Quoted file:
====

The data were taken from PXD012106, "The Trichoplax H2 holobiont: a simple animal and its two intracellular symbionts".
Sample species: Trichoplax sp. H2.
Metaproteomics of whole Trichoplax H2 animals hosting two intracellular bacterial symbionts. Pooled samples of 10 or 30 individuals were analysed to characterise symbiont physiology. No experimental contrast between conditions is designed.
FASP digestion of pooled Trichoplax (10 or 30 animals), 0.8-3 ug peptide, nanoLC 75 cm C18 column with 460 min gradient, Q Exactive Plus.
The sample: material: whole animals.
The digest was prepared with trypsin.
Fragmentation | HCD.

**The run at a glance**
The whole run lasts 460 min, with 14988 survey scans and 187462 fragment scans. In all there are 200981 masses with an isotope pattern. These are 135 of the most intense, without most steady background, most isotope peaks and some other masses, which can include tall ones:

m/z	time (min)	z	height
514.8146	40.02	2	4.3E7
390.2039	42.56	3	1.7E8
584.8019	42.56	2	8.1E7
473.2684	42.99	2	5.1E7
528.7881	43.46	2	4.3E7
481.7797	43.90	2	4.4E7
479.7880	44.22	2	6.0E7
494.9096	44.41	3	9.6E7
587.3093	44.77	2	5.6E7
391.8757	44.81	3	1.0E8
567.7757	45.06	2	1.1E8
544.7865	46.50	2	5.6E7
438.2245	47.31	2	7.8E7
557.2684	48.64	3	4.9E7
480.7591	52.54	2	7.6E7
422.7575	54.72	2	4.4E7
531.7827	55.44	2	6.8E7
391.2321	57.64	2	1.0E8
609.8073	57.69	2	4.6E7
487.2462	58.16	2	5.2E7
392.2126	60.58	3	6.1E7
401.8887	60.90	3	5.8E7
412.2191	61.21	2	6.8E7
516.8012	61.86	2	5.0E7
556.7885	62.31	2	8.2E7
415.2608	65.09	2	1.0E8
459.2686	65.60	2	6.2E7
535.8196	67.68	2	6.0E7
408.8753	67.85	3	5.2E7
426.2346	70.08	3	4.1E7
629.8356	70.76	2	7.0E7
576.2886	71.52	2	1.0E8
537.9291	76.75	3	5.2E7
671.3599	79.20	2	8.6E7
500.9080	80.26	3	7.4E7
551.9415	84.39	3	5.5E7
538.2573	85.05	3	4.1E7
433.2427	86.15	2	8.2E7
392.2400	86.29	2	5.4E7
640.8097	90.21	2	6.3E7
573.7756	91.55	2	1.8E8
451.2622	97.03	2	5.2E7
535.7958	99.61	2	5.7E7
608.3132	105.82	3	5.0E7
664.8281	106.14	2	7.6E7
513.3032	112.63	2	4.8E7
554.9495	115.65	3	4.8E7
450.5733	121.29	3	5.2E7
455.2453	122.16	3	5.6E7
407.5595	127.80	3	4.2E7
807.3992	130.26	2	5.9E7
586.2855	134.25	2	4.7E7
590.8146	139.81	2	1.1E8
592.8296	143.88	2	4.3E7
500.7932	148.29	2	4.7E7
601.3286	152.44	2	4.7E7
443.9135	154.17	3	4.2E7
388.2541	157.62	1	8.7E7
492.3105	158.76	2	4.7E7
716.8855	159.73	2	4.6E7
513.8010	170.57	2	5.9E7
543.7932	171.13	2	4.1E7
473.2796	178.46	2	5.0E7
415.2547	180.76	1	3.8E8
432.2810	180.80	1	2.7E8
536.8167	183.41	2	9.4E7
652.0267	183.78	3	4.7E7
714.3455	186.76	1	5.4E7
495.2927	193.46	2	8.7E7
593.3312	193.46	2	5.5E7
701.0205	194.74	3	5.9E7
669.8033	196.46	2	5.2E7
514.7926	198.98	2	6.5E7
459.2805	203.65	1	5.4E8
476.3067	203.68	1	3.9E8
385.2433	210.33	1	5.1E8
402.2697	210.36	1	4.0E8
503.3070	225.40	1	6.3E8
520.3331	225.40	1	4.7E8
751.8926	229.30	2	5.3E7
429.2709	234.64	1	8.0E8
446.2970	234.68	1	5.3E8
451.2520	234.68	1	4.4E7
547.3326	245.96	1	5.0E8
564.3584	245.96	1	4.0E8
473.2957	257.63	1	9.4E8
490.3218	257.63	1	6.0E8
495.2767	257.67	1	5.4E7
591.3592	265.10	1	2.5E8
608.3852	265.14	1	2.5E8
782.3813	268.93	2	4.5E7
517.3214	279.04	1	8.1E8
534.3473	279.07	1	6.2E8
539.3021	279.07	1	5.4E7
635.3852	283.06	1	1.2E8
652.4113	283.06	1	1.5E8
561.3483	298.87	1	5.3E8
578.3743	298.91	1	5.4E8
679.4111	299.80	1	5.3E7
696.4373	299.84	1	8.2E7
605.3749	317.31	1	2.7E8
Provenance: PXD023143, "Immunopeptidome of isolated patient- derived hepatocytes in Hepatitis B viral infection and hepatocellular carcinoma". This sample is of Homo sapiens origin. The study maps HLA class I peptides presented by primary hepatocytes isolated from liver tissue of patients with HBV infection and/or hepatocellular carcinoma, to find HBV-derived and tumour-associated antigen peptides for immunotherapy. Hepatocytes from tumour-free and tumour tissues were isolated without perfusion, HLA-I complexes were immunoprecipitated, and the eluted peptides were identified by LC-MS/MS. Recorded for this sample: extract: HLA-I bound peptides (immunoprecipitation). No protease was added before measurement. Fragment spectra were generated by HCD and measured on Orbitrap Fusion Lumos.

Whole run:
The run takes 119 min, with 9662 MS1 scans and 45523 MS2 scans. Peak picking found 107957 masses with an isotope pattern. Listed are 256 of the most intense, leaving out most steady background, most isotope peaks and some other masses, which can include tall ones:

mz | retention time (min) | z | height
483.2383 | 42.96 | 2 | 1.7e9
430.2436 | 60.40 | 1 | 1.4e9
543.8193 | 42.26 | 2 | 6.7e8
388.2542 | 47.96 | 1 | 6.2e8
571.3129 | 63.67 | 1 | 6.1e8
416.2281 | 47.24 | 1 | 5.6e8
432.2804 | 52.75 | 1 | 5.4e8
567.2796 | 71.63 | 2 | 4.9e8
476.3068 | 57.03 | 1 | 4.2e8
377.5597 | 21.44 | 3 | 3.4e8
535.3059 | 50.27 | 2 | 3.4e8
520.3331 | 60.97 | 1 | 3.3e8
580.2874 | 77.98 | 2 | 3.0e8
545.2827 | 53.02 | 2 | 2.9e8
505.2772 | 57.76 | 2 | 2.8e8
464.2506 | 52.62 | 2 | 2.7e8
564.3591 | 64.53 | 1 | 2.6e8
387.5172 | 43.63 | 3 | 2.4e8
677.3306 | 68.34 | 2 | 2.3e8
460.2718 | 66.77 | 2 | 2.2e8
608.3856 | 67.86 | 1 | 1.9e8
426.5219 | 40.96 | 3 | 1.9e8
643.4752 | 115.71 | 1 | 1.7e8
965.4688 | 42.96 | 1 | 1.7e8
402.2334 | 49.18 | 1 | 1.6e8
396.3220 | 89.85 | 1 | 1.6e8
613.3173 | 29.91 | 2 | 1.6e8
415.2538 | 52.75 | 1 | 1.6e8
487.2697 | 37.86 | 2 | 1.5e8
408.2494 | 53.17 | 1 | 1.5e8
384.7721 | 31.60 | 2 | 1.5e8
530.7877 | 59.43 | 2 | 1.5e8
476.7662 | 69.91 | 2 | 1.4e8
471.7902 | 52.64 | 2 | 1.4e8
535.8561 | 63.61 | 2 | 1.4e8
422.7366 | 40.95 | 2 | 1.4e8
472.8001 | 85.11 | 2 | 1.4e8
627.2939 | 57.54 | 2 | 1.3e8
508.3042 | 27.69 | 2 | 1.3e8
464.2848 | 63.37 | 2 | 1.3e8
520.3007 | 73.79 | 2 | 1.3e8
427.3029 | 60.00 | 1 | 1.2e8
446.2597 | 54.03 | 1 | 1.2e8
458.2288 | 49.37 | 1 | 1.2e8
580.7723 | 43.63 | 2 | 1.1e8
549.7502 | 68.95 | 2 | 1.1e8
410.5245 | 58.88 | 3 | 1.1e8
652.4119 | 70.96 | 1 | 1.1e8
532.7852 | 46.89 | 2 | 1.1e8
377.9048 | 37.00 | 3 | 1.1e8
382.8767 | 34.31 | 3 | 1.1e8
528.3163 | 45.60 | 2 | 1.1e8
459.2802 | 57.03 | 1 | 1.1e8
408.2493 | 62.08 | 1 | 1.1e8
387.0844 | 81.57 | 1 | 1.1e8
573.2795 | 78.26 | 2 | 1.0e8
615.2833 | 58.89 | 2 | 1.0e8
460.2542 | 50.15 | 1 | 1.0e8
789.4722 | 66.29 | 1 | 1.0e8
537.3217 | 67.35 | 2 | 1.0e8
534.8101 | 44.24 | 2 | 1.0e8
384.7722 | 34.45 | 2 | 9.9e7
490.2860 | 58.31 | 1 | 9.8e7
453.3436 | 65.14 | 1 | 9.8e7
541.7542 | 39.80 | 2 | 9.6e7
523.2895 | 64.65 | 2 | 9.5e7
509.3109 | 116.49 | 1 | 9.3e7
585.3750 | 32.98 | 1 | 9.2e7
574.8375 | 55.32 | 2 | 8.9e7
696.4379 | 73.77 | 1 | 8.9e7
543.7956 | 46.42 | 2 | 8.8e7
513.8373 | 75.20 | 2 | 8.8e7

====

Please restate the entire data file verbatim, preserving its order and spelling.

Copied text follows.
The data were taken from PXD012106, "The Trichoplax H2 holobiont: a simple animal and its two intracellular symbionts".
Sample species: Trichoplax sp. H2.
Metaproteomics of whole Trichoplax H2 animals hosting two intracellular bacterial symbionts. Pooled samples of 10 or 30 individuals were analysed to characterise symbiont physiology. No experimental contrast between conditions is designed.
FASP digestion of pooled Trichoplax (10 or 30 animals), 0.8-3 ug peptide, nanoLC 75 cm C18 column with 460 min gradient, Q Exactive Plus.
The sample: material: whole animals.
The digest was prepared with trypsin.
Fragmentation | HCD.

**The run at a glance**
The whole run lasts 460 min, with 14988 survey scans and 187462 fragment scans. In all there are 200981 masses with an isotope pattern. These are 135 of the most intense, without most steady background, most isotope peaks and some other masses, which can include tall ones:

m/z	time (min)	z	height
514.8146	40.02	2	4.3E7
390.2039	42.56	3	1.7E8
584.8019	42.56	2	8.1E7
473.2684	42.99	2	5.1E7
528.7881	43.46	2	4.3E7
481.7797	43.90	2	4.4E7
479.7880	44.22	2	6.0E7
494.9096	44.41	3	9.6E7
587.3093	44.77	2	5.6E7
391.8757	44.81	3	1.0E8
567.7757	45.06	2	1.1E8
544.7865	46.50	2	5.6E7
438.2245	47.31	2	7.8E7
557.2684	48.64	3	4.9E7
480.7591	52.54	2	7.6E7
422.7575	54.72	2	4.4E7
531.7827	55.44	2	6.8E7
391.2321	57.64	2	1.0E8
609.8073	57.69	2	4.6E7
487.2462	58.16	2	5.2E7
392.2126	60.58	3	6.1E7
401.8887	60.90	3	5.8E7
412.2191	61.21	2	6.8E7
516.8012	61.86	2	5.0E7
556.7885	62.31	2	8.2E7
415.2608	65.09	2	1.0E8
459.2686	65.60	2	6.2E7
535.8196	67.68	2	6.0E7
408.8753	67.85	3	5.2E7
426.2346	70.08	3	4.1E7
629.8356	70.76	2	7.0E7
576.2886	71.52	2	1.0E8
537.9291	76.75	3	5.2E7
671.3599	79.20	2	8.6E7
500.9080	80.26	3	7.4E7
551.9415	84.39	3	5.5E7
538.2573	85.05	3	4.1E7
433.2427	86.15	2	8.2E7
392.2400	86.29	2	5.4E7
640.8097	90.21	2	6.3E7
573.7756	91.55	2	1.8E8
451.2622	97.03	2	5.2E7
535.7958	99.61	2	5.7E7
608.3132	105.82	3	5.0E7
664.8281	106.14	2	7.6E7
513.3032	112.63	2	4.8E7
554.9495	115.65	3	4.8E7
450.5733	121.29	3	5.2E7
455.2453	122.16	3	5.6E7
407.5595	127.80	3	4.2E7
807.3992	130.26	2	5.9E7
586.2855	134.25	2	4.7E7
590.8146	139.81	2	1.1E8
592.8296	143.88	2	4.3E7
500.7932	148.29	2	4.7E7
601.3286	152.44	2	4.7E7
443.9135	154.17	3	4.2E7
388.2541	157.62	1	8.7E7
492.3105	158.76	2	4.7E7
716.8855	159.73	2	4.6E7
513.8010	170.57	2	5.9E7
543.7932	171.13	2	4.1E7
473.2796	178.46	2	5.0E7
415.2547	180.76	1	3.8E8
432.2810	180.80	1	2.7E8
536.8167	183.41	2	9.4E7
652.0267	183.78	3	4.7E7
714.3455	186.76	1	5.4E7
495.2927	193.46	2	8.7E7
593.3312	193.46	2	5.5E7
701.0205	194.74	3	5.9E7
669.8033	196.46	2	5.2E7
514.7926	198.98	2	6.5E7
459.2805	203.65	1	5.4E8
476.3067	203.68	1	3.9E8
385.2433	210.33	1	5.1E8
402.2697	210.36	1	4.0E8
503.3070	225.40	1	6.3E8
520.3331	225.40	1	4.7E8
751.8926	229.30	2	5.3E7
429.2709	234.64	1	8.0E8
446.2970	234.68	1	5.3E8
451.2520	234.68	1	4.4E7
547.3326	245.96	1	5.0E8
564.3584	245.96	1	4.0E8
473.2957	257.63	1	9.4E8
490.3218	257.63	1	6.0E8
495.2767	257.67	1	5.4E7
591.3592	265.10	1	2.5E8
608.3852	265.14	1	2.5E8
782.3813	268.93	2	4.5E7
517.3214	279.04	1	8.1E8
534.3473	279.07	1	6.2E8
539.3021	279.07	1	5.4E7
635.3852	283.06	1	1.2E8
652.4113	283.06	1	1.5E8
561.3483	298.87	1	5.3E8
578.3743	298.91	1	5.4E8
679.4111	299.80	1	5.3E7
696.4373	299.84	1	8.2E7
605.3749	317.31	1	2.7E8
Provenance: PXD023143, "Immunopeptidome of isolated patient- derived hepatocytes in Hepatitis B viral infection and hepatocellular carcinoma". This sample is of Homo sapiens origin. The study maps HLA class I peptides presented by primary hepatocytes isolated from liver tissue of patients with HBV infection and/or hepatocellular carcinoma, to find HBV-derived and tumour-associated antigen peptides for immunotherapy. Hepatocytes from tumour-free and tumour tissues were isolated without perfusion, HLA-I complexes were immunoprecipitated, and the eluted peptides were identified by LC-MS/MS. Recorded for this sample: extract: HLA-I bound peptides (immunoprecipitation). No protease was added before measurement. Fragment spectra were generated by HCD and measured on Orbitrap Fusion Lumos.

Whole run:
The run takes 119 min, with 9662 MS1 scans and 45523 MS2 scans. Peak picking found 107957 masses with an isotope pattern. Listed are 256 of the most intense, leaving out most steady background, most isotope peaks and some other masses, which can include tall ones:

mz | retention time (min) | z | height
483.2383 | 42.96 | 2 | 1.7e9
430.2436 | 60.40 | 1 | 1.4e9
543.8193 | 42.26 | 2 | 6.7e8
388.2542 | 47.96 | 1 | 6.2e8
571.3129 | 63.67 | 1 | 6.1e8
416.2281 | 47.24 | 1 | 5.6e8
432.2804 | 52.75 | 1 | 5.4e8
567.2796 | 71.63 | 2 | 4.9e8
476.3068 | 57.03 | 1 | 4.2e8
377.5597 | 21.44 | 3 | 3.4e8
535.3059 | 50.27 | 2 | 3.4e8
520.3331 | 60.97 | 1 | 3.3e8
580.2874 | 77.98 | 2 | 3.0e8
545.2827 | 53.02 | 2 | 2.9e8
505.2772 | 57.76 | 2 | 2.8e8
464.2506 | 52.62 | 2 | 2.7e8
564.3591 | 64.53 | 1 | 2.6e8
387.5172 | 43.63 | 3 | 2.4e8
677.3306 | 68.34 | 2 | 2.3e8
460.2718 | 66.77 | 2 | 2.2e8
608.3856 | 67.86 | 1 | 1.9e8
426.5219 | 40.96 | 3 | 1.9e8
643.4752 | 115.71 | 1 | 1.7e8
965.4688 | 42.96 | 1 | 1.7e8
402.2334 | 49.18 | 1 | 1.6e8
396.3220 | 89.85 | 1 | 1.6e8
613.3173 | 29.91 | 2 | 1.6e8
415.2538 | 52.75 | 1 | 1.6e8
487.2697 | 37.86 | 2 | 1.5e8
408.2494 | 53.17 | 1 | 1.5e8
384.7721 | 31.60 | 2 | 1.5e8
530.7877 | 59.43 | 2 | 1.5e8
476.7662 | 69.91 | 2 | 1.4e8
471.7902 | 52.64 | 2 | 1.4e8
535.8561 | 63.61 | 2 | 1.4e8
422.7366 | 40.95 | 2 | 1.4e8
472.8001 | 85.11 | 2 | 1.4e8
627.2939 | 57.54 | 2 | 1.3e8
508.3042 | 27.69 | 2 | 1.3e8
464.2848 | 63.37 | 2 | 1.3e8
520.3007 | 73.79 | 2 | 1.3e8
427.3029 | 60.00 | 1 | 1.2e8
446.2597 | 54.03 | 1 | 1.2e8
458.2288 | 49.37 | 1 | 1.2e8
580.7723 | 43.63 | 2 | 1.1e8
549.7502 | 68.95 | 2 | 1.1e8
410.5245 | 58.88 | 3 | 1.1e8
652.4119 | 70.96 | 1 | 1.1e8
532.7852 | 46.89 | 2 | 1.1e8
377.9048 | 37.00 | 3 | 1.1e8
382.8767 | 34.31 | 3 | 1.1e8
528.3163 | 45.60 | 2 | 1.1e8
459.2802 | 57.03 | 1 | 1.1e8
408.2493 | 62.08 | 1 | 1.1e8
387.0844 | 81.57 | 1 | 1.1e8
573.2795 | 78.26 | 2 | 1.0e8
615.2833 | 58.89 | 2 | 1.0e8
460.2542 | 50.15 | 1 | 1.0e8
789.4722 | 66.29 | 1 | 1.0e8
537.3217 | 67.35 | 2 | 1.0e8
534.8101 | 44.24 | 2 | 1.0e8
384.7722 | 34.45 | 2 | 9.9e7
490.2860 | 58.31 | 1 | 9.8e7
453.3436 | 65.14 | 1 | 9.8e7
541.7542 | 39.80 | 2 | 9.6e7
523.2895 | 64.65 | 2 | 9.5e7
509.3109 | 116.49 | 1 | 9.3e7
585.3750 | 32.98 | 1 | 9.2e7
574.8375 | 55.32 | 2 | 8.9e7
696.4379 | 73.77 | 1 | 8.9e7
543.7956 | 46.42 | 2 | 8.8e7
513.8373 | 75.20 | 2 | 8.8e7